Buy Cheap, Don’t Look Cheap
A while back we gals at bitchesonabudget.com tweeted about plaid being hot, hot, hot. We’ve been meaning to fill you in with more than 140 characters of details.
For those of you who missed our tweet: “Stay on the fashion grid with plaid. Pass on pricey lines go straight to the source look like a real lumberjack check out Woolrich.”
Listen up girls. This is a multi-part lesson (for the price of one post).
Go for it. Be fashionable and pick up a plaid piece to layer into your wardrobe. (You may only wear one plaid garment at a time, though.) Plaid is a classic and was around long before those guys started wearing skirts in the Highlands. In fact, like all things tasty, tartan (just another word for plaid) is most likely a derivative of the French word tiretaine, which was a “linsey-woolsey” fabrication with a plaid pattern (we’ll save the full history lesson for another day).
We prefer our plaid on shirts, outerwear, and underwear (you are allowed to wear two pieces of plaid if one is kept private). Skirts? Uh, not really—too many horizontal stripes. And if that isn’t unflattering enough, we’ve often observed that once a designer gets a plaid into their little hand they tend to get all kilty-cute and put pleats in all the wrong places. Scarves? Okay, but kind of boring—too often a timid girl’s nod to fashion. What we’re saying is we like the outdoorsy, lumberjacky, trotting-on-a-horse-through-the-moors, peaty, smoky-smelling feeling a plaid/tartan can evoke.
This brings us to the second point of our post, and it’s the key to being a true bitch on a budget: never, ever look like a bitch on a budget. How you ask?
Honey, like everything in life, it’s all in the details.
A mark of a cheap garment is weird seams. Some manufacturers don’t take the time, or chintz out on the extra material needed to make sure the pattern lines up. Make sure that the plaid pattern matches at the seam! This is child’s play.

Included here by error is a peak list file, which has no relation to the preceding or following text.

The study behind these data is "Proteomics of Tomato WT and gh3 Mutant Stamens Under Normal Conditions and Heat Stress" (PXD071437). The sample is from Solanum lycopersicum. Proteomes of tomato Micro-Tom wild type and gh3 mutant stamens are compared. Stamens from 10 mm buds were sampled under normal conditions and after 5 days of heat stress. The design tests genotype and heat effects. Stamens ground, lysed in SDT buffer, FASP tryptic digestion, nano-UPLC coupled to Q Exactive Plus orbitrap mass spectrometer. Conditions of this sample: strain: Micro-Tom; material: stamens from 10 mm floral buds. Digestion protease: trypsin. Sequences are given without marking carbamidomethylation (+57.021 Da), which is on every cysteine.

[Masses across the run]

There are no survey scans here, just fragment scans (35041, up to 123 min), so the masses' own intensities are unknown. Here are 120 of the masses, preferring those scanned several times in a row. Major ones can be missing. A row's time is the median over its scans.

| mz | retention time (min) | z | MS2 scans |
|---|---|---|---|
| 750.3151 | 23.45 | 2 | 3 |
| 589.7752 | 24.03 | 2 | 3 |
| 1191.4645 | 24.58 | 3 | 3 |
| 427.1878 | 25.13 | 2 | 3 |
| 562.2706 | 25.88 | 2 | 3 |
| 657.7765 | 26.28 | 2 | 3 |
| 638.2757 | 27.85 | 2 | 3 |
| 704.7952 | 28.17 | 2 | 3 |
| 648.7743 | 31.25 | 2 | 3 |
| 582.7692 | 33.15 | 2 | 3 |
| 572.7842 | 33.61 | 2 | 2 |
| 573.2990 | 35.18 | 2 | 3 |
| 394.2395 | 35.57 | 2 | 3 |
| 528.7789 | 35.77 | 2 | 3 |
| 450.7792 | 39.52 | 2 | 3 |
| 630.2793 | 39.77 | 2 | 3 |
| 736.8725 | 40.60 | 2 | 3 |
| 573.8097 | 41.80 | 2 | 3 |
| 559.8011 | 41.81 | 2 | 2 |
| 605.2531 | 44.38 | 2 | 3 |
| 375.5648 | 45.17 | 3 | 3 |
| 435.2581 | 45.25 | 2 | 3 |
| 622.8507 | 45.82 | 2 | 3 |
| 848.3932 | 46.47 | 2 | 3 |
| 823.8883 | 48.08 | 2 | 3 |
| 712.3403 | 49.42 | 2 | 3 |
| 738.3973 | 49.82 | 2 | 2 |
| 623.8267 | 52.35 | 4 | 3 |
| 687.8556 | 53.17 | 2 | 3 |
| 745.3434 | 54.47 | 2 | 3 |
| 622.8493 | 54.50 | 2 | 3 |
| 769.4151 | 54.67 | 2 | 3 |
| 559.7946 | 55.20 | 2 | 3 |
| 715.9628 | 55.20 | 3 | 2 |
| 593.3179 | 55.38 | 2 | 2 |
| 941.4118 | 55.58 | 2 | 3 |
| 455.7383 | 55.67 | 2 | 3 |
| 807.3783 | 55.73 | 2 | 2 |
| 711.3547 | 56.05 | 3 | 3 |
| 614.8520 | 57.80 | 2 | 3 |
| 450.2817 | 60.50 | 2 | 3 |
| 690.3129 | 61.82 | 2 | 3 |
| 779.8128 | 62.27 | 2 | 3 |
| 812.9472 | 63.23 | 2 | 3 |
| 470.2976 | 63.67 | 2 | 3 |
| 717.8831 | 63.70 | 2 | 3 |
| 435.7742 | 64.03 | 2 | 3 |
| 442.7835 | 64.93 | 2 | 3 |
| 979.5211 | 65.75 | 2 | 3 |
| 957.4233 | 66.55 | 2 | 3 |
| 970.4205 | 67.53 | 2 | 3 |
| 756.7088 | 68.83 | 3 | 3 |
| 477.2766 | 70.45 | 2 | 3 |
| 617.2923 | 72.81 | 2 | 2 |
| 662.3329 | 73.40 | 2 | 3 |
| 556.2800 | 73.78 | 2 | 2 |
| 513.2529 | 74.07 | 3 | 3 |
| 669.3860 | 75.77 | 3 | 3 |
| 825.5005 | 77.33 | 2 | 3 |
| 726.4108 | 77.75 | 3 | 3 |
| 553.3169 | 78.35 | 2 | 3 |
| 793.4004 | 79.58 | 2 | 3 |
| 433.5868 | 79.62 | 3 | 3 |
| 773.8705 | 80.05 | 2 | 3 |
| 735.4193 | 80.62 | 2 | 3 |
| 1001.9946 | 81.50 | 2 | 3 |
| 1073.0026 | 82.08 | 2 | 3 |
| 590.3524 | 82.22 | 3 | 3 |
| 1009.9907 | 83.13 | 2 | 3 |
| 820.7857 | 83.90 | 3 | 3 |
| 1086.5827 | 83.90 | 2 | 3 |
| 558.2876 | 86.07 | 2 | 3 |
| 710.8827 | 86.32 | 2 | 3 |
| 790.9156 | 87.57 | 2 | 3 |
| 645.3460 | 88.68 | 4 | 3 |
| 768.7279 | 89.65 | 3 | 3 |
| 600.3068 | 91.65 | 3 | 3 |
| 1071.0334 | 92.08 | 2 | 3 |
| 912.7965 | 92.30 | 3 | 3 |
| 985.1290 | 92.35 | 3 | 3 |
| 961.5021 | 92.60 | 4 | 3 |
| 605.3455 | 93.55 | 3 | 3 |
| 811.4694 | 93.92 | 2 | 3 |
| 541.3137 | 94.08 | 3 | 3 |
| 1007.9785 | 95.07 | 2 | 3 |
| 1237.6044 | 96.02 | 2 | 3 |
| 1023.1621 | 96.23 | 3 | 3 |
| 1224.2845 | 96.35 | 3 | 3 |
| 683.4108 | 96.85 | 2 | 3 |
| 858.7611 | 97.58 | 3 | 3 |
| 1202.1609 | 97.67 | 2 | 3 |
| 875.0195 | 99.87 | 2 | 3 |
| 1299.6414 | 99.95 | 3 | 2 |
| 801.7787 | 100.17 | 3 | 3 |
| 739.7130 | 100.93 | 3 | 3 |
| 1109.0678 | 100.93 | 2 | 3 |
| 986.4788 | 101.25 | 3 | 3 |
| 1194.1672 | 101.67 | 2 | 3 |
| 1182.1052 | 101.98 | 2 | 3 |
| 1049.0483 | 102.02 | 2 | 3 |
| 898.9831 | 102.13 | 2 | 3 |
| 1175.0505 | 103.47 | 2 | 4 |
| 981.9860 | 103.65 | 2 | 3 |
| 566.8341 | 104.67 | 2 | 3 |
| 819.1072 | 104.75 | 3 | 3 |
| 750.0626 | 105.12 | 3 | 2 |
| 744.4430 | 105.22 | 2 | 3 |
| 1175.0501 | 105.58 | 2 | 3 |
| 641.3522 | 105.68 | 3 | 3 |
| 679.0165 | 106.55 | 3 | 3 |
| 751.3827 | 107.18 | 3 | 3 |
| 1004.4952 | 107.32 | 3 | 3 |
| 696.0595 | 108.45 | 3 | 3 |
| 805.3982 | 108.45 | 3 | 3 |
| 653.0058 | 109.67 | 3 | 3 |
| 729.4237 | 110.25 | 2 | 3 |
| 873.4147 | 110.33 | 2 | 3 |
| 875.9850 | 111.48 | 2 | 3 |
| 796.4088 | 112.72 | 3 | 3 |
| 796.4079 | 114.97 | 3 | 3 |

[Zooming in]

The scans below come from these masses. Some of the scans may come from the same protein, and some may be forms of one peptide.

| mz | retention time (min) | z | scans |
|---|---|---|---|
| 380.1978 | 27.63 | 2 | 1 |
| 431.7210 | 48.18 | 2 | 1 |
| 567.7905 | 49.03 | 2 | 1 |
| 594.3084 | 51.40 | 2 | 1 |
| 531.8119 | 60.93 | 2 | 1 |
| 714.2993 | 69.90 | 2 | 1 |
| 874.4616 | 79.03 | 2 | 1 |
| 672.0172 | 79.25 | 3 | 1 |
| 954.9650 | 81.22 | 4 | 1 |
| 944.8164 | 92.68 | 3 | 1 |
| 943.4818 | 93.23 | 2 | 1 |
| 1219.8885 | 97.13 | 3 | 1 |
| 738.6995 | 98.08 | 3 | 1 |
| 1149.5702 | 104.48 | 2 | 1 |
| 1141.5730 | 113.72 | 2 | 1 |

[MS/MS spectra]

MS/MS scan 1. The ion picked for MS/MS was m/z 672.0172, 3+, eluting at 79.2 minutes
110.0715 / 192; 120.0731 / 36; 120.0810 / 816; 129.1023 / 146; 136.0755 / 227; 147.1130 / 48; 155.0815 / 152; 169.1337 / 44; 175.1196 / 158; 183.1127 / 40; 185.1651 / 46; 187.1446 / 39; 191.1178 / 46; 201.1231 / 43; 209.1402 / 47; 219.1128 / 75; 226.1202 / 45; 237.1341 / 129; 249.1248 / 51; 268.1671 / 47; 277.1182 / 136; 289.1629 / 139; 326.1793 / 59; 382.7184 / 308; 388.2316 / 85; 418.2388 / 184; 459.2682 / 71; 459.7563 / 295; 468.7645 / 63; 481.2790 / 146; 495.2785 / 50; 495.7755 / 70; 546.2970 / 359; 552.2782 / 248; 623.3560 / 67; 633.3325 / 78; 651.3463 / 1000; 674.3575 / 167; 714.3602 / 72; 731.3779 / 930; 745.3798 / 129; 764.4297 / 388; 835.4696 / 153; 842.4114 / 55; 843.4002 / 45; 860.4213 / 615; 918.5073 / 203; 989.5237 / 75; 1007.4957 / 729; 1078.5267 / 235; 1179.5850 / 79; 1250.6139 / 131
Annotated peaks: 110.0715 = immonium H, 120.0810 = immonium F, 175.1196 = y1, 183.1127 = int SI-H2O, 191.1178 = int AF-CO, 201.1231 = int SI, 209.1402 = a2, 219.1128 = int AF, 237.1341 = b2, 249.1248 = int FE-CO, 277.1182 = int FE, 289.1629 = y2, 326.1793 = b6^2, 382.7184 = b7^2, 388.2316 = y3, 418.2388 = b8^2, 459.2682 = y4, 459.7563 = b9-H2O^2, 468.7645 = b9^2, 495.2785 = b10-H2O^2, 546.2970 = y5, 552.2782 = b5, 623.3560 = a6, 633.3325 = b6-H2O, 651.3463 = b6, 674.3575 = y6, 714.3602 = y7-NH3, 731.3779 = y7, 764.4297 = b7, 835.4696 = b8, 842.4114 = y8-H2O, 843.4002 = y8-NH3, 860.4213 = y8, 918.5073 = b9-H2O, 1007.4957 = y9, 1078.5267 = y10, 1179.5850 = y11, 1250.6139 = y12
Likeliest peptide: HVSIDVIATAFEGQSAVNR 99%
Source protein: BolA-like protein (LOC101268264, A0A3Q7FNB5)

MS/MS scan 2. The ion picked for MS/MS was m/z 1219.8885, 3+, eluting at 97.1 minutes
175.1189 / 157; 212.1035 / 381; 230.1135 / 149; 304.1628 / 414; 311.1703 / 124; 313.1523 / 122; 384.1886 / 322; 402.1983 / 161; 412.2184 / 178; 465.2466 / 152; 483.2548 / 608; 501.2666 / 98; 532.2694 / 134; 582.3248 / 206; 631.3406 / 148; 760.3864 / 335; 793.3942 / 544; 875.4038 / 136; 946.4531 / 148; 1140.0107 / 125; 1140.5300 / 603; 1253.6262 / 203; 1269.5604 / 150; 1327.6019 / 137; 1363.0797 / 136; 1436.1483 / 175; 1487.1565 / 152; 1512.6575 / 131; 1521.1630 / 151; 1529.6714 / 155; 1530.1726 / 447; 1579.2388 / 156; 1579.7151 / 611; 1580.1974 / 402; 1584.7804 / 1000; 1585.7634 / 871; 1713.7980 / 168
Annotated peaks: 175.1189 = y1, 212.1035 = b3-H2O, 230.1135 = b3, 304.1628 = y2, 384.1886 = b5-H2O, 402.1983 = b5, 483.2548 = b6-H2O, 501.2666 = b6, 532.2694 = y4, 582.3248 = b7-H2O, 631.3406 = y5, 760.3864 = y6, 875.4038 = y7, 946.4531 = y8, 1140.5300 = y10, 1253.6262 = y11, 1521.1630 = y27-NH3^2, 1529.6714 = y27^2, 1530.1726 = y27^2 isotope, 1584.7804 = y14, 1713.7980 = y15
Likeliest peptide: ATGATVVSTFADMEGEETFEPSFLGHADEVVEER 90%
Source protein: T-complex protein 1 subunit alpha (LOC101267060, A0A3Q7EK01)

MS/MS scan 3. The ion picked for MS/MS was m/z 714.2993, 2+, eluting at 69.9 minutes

So we’re natural-born suckers for red plaid. Just us, we love red plaids, and last week while shopping with a friend we spied the most flirty little red plaid three-quarter-length coat with a faux fur collar. We were so excited we felt a little pulse you know where. Then when we opened it up and saw that it was made with a Woolrich fabric, we were ecstatic. OMG. We were so in. (And we felt so smug and prescient to have talked about that American classic plaid purveyor—so on trend).
Then we saw the price tag it was like someone threw cold water on our little party. $570.00. Just not happening.
Here’s our third point for staying fresh and on trend with an old look on a bitch’s budget. Be flexible (yes, we know that’s hard for you).
We were so, so frustrated but soldiered on. To our great delight (and dismay cause the place had been there for fifteen years and we never wandered in before, shame on us) we stumbled into the coolest second-hand, used, recycled, whatever, clothing store we had ever been into in our life. And directly in front of us was a full rack of old Woolrich red plaid jackets. A gift from the heavens.
We paraded out in a brand new, very old little jacket for under $50 bucks. Perfect condition. And in full frontal disclosure, it wasn’t red and it wasn’t Woolrich, but an original Bemidji Woolen Jacket in the most sophisticated grey and green.
We were even happier than if we had been able to buy that flirty number at ten times the price (at least, that’s what we keep telling ourselves).